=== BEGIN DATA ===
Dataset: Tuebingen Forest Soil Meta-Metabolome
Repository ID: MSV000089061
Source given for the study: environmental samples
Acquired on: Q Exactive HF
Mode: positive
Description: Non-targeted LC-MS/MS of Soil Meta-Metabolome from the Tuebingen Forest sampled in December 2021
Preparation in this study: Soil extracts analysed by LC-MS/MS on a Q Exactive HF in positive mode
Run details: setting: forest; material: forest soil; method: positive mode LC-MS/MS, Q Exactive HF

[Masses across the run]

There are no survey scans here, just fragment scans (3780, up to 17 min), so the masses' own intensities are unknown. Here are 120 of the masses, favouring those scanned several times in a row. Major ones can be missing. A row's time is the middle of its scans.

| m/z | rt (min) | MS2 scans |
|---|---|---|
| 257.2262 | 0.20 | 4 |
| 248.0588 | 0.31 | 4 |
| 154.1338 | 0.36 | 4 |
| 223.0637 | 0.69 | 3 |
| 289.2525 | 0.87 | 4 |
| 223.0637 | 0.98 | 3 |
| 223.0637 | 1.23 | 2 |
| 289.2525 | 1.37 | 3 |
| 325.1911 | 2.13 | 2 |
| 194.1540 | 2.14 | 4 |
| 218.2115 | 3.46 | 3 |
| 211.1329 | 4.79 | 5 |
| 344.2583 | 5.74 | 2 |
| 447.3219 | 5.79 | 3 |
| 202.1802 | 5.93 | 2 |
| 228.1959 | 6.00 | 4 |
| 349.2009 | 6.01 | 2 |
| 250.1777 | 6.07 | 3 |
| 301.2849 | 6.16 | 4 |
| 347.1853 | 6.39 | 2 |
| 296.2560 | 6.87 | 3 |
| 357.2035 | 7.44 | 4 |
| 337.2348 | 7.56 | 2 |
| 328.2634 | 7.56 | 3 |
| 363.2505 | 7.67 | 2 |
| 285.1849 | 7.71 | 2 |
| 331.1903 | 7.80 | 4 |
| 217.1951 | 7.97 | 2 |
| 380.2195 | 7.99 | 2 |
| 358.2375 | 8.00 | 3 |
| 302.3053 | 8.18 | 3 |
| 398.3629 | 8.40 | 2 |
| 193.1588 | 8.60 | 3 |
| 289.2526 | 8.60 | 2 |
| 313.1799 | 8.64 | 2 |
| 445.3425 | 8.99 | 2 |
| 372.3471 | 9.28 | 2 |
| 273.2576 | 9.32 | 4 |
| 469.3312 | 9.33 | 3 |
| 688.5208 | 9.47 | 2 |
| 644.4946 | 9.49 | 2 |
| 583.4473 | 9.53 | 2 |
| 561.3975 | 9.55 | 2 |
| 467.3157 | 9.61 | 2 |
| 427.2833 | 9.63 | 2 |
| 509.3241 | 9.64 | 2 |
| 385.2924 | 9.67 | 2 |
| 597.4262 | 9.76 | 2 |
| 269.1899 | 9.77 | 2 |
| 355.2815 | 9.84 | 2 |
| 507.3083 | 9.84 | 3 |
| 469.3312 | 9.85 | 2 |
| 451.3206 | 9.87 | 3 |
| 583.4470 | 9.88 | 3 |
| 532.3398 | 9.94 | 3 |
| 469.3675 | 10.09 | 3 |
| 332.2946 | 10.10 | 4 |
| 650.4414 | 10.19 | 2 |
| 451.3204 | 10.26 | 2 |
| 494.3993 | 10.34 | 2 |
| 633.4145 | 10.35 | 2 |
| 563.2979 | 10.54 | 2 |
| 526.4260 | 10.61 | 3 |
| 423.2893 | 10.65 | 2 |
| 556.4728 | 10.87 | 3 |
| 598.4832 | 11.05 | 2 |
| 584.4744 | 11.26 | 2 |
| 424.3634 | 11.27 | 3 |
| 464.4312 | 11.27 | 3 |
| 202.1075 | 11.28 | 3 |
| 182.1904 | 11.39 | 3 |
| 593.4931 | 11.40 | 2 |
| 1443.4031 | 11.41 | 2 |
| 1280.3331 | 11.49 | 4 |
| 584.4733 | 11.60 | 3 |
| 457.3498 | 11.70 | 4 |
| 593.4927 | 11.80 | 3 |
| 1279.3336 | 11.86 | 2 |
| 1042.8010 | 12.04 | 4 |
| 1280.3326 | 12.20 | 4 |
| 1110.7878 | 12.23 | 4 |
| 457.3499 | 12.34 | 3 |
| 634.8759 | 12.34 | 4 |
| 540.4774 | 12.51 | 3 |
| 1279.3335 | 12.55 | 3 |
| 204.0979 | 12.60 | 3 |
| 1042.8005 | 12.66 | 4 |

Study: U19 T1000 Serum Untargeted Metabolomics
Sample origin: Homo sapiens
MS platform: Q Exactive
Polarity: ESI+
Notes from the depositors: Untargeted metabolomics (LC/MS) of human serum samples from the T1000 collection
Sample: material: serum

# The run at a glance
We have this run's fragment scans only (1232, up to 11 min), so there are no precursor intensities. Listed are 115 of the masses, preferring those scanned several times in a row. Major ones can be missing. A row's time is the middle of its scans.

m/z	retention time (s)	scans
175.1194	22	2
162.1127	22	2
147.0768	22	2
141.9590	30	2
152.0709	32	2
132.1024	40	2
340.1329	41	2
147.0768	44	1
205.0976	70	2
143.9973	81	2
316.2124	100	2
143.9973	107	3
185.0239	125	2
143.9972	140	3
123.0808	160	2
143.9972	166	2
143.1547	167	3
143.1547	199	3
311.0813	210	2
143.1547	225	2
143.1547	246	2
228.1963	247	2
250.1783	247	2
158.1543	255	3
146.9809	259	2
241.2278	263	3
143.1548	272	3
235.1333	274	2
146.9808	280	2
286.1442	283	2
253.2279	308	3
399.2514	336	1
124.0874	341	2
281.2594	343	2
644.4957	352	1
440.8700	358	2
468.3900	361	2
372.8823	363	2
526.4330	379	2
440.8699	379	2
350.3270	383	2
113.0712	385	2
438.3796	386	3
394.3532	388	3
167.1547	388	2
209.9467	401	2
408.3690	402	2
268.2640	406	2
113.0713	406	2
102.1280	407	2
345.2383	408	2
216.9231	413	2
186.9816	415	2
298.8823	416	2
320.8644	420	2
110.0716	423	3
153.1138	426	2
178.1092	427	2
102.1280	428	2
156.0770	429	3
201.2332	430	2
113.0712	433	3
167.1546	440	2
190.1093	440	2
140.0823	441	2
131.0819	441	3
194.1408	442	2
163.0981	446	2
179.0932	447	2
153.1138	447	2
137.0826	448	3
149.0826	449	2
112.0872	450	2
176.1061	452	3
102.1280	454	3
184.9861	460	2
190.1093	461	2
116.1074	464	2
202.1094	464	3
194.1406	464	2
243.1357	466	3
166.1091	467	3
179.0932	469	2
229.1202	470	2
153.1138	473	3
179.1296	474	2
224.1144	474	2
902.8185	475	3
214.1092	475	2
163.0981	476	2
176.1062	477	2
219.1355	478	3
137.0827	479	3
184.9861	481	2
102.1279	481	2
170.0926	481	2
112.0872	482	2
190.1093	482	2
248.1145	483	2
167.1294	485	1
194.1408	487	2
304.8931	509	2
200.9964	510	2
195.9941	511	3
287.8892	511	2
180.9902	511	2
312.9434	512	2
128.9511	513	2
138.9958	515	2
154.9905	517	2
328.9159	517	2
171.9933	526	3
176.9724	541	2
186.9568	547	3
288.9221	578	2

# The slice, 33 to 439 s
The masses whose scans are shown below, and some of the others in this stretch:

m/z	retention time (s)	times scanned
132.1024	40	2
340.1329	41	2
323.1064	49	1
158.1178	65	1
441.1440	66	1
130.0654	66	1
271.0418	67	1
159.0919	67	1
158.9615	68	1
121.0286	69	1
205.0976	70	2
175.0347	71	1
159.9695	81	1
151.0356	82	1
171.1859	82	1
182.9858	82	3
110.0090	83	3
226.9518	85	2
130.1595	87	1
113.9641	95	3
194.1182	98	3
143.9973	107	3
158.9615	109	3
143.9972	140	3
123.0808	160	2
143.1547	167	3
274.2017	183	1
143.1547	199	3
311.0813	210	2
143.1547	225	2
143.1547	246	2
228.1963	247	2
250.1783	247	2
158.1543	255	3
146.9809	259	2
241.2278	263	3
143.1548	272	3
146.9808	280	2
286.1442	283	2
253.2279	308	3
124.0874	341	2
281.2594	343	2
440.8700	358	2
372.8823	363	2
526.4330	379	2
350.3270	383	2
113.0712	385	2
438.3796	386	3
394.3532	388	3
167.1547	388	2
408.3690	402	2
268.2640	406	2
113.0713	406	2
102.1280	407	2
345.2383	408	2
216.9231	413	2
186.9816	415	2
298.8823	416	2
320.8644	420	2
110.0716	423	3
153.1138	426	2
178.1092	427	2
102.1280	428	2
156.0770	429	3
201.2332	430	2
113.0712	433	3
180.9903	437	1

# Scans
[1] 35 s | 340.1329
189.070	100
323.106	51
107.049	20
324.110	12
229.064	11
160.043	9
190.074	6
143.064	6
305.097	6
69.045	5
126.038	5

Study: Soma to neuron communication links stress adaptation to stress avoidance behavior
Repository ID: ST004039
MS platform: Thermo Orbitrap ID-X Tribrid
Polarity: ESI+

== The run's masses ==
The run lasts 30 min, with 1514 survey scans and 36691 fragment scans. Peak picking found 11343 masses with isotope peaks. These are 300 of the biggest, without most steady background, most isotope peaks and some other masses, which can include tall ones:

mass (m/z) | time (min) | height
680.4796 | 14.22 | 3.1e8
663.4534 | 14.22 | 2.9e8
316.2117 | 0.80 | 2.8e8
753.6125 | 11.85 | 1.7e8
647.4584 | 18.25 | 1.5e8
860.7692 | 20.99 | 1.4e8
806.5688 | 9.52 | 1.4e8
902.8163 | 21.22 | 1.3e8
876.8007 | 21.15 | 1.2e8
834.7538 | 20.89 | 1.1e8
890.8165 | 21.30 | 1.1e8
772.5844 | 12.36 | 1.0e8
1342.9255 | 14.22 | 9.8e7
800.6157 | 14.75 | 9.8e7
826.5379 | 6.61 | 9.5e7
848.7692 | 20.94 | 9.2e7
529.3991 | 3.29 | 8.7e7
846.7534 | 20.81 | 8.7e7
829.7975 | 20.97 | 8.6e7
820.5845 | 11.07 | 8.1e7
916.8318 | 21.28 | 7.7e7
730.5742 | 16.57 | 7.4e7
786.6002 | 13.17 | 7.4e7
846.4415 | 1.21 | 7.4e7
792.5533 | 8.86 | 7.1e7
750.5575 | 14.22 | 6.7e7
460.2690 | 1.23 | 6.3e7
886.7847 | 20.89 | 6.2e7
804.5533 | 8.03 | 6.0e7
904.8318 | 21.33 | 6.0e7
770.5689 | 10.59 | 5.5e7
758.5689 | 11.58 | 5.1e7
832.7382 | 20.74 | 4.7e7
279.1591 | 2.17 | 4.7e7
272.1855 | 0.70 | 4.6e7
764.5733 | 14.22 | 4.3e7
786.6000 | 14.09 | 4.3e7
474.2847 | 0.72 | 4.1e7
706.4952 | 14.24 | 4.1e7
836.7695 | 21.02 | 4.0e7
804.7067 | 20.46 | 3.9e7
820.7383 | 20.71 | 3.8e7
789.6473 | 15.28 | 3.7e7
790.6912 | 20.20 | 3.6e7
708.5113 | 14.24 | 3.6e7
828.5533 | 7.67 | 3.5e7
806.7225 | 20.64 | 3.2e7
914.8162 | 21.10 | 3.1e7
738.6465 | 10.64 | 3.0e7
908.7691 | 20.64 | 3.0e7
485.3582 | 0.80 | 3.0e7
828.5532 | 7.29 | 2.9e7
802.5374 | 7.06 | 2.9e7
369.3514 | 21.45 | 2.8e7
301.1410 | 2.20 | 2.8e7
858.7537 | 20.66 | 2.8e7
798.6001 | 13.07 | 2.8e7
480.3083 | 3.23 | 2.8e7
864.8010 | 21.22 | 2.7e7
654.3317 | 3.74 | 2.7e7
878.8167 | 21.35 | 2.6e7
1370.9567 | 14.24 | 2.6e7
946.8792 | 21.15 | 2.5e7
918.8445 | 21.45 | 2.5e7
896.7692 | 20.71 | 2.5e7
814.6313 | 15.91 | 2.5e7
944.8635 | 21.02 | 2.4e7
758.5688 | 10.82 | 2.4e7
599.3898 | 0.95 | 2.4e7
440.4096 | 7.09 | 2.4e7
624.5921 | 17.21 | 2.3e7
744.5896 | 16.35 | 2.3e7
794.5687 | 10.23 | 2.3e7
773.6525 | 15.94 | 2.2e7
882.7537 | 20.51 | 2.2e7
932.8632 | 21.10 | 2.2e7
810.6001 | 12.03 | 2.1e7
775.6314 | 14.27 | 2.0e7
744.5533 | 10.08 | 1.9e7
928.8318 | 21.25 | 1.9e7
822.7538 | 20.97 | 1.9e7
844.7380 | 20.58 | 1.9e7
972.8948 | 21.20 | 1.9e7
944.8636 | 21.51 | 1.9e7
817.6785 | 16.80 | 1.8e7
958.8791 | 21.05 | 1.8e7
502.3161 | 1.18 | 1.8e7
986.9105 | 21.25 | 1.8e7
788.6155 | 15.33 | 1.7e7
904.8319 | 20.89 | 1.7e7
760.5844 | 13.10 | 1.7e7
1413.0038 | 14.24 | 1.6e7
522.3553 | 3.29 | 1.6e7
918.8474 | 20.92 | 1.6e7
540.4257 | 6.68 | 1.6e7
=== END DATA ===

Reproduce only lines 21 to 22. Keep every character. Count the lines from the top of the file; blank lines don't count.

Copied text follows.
| 325.1911 | 2.13 | 2 |
| 194.1540 | 2.14 | 4 |